“Unit 145, is that you?” Alex heard the transmission from another patrol unit at the end of the road.
“Roger, this is Unit 145,” Alex replied.
“All right, son; stay put in case he decides to bolt in your direction. If you see him, follow but do not engage, I repeat, follow but do not engage!
“Copy that, sir,” Alex replied, wincing.
Tom scowled, “Aww, nuts!” he grumbled. “So now what do we do?”
Alex heard the back door open and he glanced back; Marlo climbed into the car and closed the door behind her—but at the same time the door had never opened. She saw him watching her and winked.
Alex shook his head, “Now, we wait for further orders.”
Five minutes later, the call came in: “All secondary units, suspect has been apprehended; thanks for your help!”
“That’s just wrong!” Tom snapped.
“Hey!” Alex tried to calm the young cadet, “It happens from time to time; it’s okay. Let’s see what else is on the scanner.” He turned the dial and the dispatcher’s voice came through the speakers.
“…lar emergency on the shoulder of Interstate 60, repeat, there appears to be a stalled vehicle on the shoulder of Interstate 60, would the nearest patrol please respond?”
“Alex?” Ted asked, “Interstate 60’s just down the way, isn’t it?”
Alex rolled his eyes and continued listening. “All nearby units, I have possible shots fired in an alley on Courthouse Way; repeat, shots fired, who’s listening to me?”
Alex lifted the mic to respond, and Tom encouraged him, “Yeah! Armed suspect! Let’s do it!”
Alex hesitated. Courthouse Way was across town; as much as he would rather chase down the shooter, Interstate 60 was closer. Before he could speak—
“Dispatch, this is Unit 561, I’m on I-60 en route to motorist.”
“Dispatch, Patrol Car 148, I have visual on the shooter.”
“Thanks boys…Unit 145, do you copy?”
Alex winced; he’d missed both calls, so what could she want now? “This is 145, I copy!”
“I have an officer requesting backup in front of the Justice Building on Main Street. Would you mind lending a hand?”
“Wilco, Dispatch; en route now.”
“Backup?” Tom asked as they drove away, “What does that mean? What will we do?”
“Sometimes they tell you ahead of time,” Alex admitted, “but if they don’t tell the dispatcher, there’s no way to know till we get there.”
He navigated the city blocks till he arrived at the imposing grey building on Main Street. He saw three other cars parked next to the curb across the street from the front steps. It seemed that numerous black sedans with tinted windows were always in front of that courthouse. Alex pulled up behind one of the patrol cars and radioed the driver.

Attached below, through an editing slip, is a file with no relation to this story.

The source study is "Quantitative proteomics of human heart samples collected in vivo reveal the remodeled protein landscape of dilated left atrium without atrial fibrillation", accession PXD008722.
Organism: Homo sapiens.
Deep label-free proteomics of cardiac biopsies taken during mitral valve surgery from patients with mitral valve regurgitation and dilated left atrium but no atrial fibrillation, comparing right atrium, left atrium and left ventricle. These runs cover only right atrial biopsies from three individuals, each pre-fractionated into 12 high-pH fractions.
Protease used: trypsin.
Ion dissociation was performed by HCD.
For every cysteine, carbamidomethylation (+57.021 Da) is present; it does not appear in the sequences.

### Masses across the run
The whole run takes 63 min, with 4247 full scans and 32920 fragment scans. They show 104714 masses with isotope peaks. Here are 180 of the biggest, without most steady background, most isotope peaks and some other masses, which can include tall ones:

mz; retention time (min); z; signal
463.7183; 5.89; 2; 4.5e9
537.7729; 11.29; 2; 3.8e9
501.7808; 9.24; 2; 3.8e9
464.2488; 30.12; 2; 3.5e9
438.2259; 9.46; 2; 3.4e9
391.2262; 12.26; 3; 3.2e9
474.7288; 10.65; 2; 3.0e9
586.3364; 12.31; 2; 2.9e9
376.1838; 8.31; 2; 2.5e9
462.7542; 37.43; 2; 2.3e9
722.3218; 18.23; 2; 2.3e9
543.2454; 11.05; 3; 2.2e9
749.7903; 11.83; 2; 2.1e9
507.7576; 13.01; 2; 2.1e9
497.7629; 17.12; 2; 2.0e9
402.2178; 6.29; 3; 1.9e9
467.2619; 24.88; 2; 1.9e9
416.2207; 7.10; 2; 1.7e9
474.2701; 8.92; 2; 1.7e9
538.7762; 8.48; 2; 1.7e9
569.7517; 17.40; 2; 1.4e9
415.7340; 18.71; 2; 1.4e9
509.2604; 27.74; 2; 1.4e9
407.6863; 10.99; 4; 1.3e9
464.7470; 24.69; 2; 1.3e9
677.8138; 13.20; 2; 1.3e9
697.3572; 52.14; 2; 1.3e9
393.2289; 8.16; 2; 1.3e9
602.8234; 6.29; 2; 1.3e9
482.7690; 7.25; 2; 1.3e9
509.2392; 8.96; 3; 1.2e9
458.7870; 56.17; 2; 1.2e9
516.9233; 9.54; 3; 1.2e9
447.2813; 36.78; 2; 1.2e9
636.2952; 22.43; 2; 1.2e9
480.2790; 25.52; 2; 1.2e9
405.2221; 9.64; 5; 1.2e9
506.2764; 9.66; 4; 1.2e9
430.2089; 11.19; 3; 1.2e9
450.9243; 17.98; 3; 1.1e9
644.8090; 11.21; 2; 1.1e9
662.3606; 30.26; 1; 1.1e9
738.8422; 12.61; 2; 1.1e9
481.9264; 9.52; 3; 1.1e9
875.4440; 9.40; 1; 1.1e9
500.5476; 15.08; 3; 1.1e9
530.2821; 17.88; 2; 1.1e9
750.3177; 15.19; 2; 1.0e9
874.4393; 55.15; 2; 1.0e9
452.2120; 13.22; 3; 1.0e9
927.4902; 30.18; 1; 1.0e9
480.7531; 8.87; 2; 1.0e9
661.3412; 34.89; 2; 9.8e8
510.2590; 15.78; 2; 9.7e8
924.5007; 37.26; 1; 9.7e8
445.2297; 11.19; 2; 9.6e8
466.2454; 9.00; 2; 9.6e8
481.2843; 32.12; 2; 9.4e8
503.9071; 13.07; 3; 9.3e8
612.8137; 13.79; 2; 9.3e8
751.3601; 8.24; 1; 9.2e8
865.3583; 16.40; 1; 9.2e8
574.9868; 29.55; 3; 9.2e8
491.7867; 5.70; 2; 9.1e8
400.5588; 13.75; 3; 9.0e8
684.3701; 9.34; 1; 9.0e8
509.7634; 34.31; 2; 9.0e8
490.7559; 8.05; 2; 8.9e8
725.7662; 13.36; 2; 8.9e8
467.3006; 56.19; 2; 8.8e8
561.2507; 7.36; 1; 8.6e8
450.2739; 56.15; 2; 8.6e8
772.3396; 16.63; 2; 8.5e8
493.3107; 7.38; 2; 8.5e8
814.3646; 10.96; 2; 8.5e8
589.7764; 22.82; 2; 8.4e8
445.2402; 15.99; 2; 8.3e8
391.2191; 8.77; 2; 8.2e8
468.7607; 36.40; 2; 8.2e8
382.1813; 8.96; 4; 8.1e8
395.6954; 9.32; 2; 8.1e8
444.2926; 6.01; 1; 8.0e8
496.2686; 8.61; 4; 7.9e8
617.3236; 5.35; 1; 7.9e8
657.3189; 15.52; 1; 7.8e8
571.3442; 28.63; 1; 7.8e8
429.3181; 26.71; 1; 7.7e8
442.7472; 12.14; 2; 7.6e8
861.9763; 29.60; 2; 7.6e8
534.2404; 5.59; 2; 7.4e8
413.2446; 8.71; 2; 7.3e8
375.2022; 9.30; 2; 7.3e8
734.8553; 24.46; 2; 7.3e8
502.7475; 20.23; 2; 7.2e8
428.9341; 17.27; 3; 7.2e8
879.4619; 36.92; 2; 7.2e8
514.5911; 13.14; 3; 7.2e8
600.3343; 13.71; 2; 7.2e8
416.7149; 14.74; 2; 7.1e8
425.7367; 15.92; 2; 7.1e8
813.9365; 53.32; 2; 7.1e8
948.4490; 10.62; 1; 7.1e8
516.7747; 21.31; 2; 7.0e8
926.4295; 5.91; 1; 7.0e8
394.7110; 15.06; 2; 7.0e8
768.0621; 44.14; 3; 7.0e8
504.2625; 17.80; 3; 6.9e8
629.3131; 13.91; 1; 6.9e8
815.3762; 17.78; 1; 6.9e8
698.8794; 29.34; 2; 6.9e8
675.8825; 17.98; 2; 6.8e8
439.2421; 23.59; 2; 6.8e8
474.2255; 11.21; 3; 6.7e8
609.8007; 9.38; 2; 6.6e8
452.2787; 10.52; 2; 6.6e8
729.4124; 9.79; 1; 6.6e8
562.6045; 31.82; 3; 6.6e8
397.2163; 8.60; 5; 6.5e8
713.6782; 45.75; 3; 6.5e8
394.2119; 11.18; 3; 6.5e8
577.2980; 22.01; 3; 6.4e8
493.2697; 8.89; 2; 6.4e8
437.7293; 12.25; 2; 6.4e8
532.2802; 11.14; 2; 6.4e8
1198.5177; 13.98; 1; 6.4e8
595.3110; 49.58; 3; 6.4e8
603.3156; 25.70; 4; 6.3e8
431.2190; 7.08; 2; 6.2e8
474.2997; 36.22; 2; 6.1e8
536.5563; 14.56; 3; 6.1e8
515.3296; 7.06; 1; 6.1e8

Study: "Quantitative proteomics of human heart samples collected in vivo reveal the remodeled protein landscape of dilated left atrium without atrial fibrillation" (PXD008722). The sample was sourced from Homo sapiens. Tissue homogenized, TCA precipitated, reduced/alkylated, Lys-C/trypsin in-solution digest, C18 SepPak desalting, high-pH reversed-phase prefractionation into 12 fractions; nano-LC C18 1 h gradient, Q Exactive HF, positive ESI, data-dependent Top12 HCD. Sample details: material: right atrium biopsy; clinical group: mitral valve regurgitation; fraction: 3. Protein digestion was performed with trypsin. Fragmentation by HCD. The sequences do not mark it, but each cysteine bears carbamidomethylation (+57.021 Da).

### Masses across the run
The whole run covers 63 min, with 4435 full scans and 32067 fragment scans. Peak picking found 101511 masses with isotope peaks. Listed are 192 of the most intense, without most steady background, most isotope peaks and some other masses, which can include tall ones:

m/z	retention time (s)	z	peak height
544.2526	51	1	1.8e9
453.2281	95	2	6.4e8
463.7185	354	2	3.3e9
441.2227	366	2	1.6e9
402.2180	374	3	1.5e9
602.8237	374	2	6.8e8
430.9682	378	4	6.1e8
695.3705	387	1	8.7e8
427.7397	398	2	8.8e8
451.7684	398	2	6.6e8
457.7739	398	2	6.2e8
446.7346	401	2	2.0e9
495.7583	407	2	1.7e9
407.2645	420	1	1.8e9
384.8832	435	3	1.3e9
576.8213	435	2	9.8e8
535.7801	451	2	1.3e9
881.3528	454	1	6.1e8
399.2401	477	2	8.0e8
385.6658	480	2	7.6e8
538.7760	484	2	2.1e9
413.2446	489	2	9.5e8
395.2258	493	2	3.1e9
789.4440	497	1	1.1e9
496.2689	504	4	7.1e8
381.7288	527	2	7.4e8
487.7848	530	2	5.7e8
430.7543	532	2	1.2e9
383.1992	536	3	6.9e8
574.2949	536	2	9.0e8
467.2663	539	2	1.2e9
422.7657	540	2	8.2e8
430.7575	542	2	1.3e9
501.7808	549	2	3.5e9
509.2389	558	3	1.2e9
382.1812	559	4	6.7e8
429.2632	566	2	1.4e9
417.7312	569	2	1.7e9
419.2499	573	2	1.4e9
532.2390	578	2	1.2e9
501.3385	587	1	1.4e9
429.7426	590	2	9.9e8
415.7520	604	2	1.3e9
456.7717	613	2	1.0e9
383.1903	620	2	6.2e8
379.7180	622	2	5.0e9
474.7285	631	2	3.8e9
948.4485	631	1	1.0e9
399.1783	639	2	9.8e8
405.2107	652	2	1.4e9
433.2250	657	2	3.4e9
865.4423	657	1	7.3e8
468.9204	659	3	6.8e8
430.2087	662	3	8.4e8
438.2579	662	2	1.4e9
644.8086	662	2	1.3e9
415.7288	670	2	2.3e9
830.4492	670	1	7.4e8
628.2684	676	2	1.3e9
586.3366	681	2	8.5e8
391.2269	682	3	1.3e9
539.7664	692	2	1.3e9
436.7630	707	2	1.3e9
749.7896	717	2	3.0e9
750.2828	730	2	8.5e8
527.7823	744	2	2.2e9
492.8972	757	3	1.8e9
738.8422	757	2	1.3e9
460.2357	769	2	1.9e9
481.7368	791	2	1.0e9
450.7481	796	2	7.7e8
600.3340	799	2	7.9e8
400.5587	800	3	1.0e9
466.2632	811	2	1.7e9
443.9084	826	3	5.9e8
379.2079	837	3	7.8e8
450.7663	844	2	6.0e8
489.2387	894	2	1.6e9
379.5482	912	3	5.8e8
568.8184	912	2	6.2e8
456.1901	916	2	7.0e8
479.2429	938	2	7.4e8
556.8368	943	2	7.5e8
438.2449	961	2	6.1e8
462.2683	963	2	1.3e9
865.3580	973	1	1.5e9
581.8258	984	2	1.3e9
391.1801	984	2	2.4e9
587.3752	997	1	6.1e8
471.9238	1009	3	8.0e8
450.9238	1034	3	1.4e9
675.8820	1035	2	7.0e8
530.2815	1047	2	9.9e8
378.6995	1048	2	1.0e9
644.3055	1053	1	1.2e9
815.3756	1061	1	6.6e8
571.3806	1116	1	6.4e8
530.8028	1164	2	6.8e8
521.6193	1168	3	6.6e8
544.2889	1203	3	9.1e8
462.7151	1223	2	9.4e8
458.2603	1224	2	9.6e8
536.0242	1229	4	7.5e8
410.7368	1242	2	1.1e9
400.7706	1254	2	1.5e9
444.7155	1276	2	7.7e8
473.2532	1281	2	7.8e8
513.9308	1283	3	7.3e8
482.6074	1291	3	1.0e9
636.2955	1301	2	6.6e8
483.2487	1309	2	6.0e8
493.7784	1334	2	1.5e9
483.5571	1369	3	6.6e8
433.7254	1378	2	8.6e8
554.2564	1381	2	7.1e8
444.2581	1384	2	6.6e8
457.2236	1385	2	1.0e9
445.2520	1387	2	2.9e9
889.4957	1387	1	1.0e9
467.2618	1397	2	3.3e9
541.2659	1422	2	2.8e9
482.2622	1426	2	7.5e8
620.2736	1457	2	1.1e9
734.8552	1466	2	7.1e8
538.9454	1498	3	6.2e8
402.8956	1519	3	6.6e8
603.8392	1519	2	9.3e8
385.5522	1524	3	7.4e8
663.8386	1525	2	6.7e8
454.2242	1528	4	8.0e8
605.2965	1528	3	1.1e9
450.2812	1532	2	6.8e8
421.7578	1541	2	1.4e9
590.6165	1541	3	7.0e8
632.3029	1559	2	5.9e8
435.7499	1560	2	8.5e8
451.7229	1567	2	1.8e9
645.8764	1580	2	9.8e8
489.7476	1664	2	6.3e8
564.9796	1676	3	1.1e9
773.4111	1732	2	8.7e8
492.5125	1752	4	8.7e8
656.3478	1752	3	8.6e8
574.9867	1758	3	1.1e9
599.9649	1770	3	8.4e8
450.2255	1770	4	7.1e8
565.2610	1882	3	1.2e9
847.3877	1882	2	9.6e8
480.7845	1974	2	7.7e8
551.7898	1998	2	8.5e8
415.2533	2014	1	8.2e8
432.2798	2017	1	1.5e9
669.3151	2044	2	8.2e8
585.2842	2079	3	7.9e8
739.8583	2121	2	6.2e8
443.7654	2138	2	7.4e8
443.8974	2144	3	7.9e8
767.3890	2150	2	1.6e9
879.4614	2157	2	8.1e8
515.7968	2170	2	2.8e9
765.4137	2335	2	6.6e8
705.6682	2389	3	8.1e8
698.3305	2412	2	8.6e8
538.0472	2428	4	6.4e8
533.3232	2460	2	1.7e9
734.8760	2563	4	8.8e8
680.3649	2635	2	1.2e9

“Unit 618, this is Unit 145,” he identified himself and the number on the car in front of him, “Dispatch says you requested backup?”
“Weeelll, Officer Davis!” Lieutenant Bree’s familiar icy voice slithered over the radio. “I was afraid you’d turn me down again, so I told Dispatch to keep it anonymous and spare you the details. I’ll be out to tell you myself in a second.”
Alex hung up his radio and groaned. Why did it have to be the lieutenant?
Bree was at his window in ten minutes. She held a paper bag in her hand.
“Lunch?” she offered when Alex rolled down the window. Alex accepted the bag.
“What’s all the commotion?” he queried sarcastically, gesturing toward the empty street.
“Millionaire with a grievance,” Bree informed him, “Just wanted local eyes for the to-and-fro, he’s got his own set of bodyguards that went in with him.”
“How long is this going to take?” Alex asked as Tom started pulling the burgers out of the bag.
Bree shrugged, evidently enjoying the fact that Alex was committed to the thing he hated least: sitting and waiting. “It’s the Justice Department, it could take hours.” She elongated the word just to watch him squirm. Her icy blue eyes darted over to the redhead in the passenger seat. “You gonna introduce me, or do I have to ask him myself?”
“Lieutenant, this is Cadet Leroy Jones; he’s accompanying me on beat today.” Alex turned to Tom, “Jones, this is Lieutenant Bree Munroe—running point on this operation.”
“Ha! You know it!” Bree crowed. “So, Al’s supposed to be showin’ you the ropes, huh, kid?” she winked at Tom. “Has he taken you out to his old stalking grounds yet?”
“All right,” Alex began to roll up his window, “Thanks for the lunch, Lieutenant. Radio if you need us to do anything else.”